On the other hand, a negative-positive type light-sensitive copying layer containing both an o-quinonediazide compound and a solid compound containing a free primary amino group has also been found, with which the exposed areas of the layer become insoluble while the unexposed areas are removed to form an image at the exposed areas.
However, a process for effecting both positive-positive type and negative-positive type image formation using light-sensitive copying materials having the same light-sensitive copying layer containing an o-quinonediazide compound have not been found.
As a result of various investigations on a process for effecting negative-positive type image formation using an o-quinonediazide-containing copying layer which essentially enables positive-positive image formation to be conducted, the present invention has been achieved.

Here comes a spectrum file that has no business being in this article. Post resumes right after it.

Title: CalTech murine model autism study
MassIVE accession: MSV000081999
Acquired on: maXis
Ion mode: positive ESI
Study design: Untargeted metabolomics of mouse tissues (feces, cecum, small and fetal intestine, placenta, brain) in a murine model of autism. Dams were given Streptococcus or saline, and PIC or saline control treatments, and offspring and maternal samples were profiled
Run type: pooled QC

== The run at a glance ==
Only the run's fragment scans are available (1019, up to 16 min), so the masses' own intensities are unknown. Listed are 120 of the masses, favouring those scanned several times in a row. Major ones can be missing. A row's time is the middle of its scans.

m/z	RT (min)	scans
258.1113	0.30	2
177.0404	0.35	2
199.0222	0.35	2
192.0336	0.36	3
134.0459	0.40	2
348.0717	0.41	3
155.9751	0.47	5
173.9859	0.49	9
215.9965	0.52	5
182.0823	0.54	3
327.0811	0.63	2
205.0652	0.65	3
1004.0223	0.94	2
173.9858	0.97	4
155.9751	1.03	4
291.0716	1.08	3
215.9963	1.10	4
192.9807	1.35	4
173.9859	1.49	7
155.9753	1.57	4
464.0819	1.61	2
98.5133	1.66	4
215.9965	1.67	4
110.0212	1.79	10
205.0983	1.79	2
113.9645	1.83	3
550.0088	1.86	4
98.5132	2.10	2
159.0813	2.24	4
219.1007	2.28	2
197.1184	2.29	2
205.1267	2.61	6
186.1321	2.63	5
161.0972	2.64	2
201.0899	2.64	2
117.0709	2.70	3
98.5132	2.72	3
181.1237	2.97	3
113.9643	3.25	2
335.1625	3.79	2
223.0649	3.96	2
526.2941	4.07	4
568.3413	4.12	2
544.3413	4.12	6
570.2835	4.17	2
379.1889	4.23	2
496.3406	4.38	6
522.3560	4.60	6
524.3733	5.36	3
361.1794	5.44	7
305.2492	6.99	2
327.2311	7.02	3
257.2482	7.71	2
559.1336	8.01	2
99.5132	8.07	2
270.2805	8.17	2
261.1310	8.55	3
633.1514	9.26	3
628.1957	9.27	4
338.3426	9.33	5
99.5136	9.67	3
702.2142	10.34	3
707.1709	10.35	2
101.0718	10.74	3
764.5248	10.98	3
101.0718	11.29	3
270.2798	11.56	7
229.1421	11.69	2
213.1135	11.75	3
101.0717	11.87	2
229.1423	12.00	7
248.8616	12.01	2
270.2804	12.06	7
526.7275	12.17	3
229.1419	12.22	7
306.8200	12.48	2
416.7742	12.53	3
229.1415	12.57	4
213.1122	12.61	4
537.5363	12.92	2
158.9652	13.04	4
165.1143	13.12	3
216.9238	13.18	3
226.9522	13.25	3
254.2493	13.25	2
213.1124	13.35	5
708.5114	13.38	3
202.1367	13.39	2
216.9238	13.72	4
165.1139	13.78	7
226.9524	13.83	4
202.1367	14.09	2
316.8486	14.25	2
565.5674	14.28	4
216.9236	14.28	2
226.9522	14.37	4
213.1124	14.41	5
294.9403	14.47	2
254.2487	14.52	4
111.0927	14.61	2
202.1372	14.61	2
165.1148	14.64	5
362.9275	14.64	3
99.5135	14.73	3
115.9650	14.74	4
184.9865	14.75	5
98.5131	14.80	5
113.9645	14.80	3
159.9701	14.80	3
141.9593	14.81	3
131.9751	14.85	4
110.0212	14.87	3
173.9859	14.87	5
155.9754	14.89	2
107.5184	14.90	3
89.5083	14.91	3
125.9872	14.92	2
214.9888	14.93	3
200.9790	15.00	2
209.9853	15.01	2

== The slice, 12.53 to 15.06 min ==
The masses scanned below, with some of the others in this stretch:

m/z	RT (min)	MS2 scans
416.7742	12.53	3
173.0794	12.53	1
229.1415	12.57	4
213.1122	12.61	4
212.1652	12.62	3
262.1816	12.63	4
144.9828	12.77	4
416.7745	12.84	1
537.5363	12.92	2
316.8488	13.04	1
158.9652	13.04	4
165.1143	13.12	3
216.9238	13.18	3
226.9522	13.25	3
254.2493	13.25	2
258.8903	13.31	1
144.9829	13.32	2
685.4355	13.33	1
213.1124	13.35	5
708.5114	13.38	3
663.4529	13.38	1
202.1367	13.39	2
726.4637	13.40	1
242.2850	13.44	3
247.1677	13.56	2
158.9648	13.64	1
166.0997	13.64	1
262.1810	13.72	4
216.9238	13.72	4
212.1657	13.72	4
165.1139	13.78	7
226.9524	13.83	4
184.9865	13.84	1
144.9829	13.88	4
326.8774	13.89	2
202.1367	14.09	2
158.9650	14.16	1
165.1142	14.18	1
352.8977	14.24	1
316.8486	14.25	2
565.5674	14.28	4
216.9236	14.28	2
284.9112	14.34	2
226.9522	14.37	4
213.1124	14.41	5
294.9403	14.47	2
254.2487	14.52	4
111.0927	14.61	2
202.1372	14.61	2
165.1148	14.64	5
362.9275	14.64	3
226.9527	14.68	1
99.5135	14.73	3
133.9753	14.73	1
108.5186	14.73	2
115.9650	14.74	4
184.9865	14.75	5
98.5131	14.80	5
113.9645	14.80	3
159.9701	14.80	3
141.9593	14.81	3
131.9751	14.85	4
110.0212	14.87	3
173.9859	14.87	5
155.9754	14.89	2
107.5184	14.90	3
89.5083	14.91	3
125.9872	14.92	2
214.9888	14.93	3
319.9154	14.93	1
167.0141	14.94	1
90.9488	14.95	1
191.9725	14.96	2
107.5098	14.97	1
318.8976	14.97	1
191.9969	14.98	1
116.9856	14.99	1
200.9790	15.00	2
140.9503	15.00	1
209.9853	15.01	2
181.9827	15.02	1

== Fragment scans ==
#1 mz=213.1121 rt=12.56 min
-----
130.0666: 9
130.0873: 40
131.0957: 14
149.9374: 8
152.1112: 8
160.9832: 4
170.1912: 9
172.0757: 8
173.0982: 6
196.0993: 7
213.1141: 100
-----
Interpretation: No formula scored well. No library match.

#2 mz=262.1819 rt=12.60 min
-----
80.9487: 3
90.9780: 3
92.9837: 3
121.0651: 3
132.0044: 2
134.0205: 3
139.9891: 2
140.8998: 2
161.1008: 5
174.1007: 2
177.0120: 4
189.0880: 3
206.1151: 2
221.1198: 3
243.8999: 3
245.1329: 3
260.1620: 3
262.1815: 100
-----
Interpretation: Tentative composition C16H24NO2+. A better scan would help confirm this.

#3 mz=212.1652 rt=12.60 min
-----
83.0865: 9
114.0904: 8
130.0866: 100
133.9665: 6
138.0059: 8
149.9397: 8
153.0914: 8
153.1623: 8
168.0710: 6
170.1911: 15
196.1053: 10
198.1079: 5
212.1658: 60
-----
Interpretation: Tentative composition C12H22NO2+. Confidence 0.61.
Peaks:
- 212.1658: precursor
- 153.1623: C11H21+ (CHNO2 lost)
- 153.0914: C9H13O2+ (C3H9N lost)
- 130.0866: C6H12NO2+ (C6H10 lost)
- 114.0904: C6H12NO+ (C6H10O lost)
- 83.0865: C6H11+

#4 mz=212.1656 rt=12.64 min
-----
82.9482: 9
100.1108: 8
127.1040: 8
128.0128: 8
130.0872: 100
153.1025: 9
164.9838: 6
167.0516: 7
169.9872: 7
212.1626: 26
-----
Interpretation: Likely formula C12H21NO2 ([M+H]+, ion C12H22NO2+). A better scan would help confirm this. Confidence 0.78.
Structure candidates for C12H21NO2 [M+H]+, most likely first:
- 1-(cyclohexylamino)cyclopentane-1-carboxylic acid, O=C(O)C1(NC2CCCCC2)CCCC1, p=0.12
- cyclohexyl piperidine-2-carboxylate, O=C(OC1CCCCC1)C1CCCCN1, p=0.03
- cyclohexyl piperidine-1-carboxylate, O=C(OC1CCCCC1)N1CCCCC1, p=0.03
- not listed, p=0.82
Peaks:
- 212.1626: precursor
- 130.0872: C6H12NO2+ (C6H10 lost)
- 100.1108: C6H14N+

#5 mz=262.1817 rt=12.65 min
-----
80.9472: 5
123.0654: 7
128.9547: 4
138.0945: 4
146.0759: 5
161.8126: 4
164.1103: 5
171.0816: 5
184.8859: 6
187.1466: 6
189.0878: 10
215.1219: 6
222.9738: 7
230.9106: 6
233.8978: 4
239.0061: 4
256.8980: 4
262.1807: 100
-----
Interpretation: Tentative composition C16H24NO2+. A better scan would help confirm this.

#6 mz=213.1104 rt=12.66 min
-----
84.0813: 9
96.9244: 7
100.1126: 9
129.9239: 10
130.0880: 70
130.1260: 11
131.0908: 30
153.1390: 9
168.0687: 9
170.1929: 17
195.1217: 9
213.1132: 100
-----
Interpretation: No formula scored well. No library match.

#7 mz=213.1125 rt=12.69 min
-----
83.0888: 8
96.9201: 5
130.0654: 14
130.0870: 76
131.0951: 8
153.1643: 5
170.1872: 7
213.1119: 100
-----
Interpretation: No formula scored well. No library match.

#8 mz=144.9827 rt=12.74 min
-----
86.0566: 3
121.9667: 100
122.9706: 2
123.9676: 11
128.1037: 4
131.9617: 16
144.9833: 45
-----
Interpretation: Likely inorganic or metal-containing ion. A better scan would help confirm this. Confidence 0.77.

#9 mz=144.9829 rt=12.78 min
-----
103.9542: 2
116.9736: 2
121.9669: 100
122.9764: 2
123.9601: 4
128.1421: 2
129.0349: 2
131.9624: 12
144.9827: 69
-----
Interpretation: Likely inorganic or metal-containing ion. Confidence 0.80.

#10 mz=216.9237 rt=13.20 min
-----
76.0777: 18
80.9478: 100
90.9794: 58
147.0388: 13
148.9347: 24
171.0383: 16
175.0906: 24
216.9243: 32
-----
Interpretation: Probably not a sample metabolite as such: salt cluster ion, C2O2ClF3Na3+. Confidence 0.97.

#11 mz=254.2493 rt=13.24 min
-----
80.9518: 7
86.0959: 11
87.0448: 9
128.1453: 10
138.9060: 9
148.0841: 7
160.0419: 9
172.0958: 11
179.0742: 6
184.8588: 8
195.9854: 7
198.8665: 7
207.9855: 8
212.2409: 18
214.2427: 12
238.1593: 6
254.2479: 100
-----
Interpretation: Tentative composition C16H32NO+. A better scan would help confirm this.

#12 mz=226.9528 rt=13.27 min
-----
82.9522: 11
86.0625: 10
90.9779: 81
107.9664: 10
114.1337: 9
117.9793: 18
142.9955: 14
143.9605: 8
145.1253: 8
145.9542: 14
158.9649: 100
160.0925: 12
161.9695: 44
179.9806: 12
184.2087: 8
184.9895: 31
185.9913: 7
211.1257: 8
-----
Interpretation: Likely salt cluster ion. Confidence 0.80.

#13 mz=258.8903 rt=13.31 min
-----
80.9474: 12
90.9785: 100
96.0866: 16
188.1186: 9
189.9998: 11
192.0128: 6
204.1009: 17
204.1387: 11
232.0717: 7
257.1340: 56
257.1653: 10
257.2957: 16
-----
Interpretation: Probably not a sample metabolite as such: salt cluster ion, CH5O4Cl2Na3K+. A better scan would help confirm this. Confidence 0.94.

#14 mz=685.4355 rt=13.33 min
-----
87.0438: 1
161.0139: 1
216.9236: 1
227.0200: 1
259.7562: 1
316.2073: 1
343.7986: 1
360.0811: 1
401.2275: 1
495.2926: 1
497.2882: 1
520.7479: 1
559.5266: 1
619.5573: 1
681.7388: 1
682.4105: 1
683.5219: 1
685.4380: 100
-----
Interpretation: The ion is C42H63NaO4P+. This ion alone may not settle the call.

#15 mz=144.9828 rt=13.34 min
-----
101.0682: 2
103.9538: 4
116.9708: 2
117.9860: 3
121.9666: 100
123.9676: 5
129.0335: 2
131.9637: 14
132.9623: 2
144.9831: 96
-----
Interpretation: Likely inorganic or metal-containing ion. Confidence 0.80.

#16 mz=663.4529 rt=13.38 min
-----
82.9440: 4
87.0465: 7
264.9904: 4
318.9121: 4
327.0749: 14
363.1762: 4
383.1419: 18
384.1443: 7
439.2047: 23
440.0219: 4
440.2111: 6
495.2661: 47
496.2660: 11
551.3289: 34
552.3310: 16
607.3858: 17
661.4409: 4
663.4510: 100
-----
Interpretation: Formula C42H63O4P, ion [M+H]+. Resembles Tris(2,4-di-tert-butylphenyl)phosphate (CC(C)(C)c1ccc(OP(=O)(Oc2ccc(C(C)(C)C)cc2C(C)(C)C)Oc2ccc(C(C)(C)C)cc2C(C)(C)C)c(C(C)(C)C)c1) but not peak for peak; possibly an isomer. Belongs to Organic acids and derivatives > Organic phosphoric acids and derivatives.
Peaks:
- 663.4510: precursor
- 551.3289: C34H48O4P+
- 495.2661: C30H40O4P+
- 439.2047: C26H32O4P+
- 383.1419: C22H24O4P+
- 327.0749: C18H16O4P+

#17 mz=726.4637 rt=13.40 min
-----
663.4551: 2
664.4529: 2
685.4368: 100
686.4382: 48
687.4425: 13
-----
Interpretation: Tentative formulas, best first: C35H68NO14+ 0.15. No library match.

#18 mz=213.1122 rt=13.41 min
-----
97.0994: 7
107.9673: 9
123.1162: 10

That is, an object of the present invention is to provide a light-sensitive copying layer which enables both positive-positive type and negative-positive type image formations to to be conducted.
It has now been discovered that the above-described object can be attained with a light-sensitive copying layer containing an o-quinonediazide compound and at least one of a secondary amine and a tertiary amine.
When the light-sensitive copying layer is development-processed with an alkaline developer after being imagewise exposed with active light, the exposed areas are removed to effect positive-positive type image copying. On the other hand, when the light-sensitive copying layer is imagewise exposed with active light and, after heating the layer simultaneously with or after the imagewise exposure, the unexposed areas or all of areas are irradiated with active light and the material is development-processed with an alkaline developer, the unexposed areas in the first imagewise exposure are removed to effect negative-positive type image copying.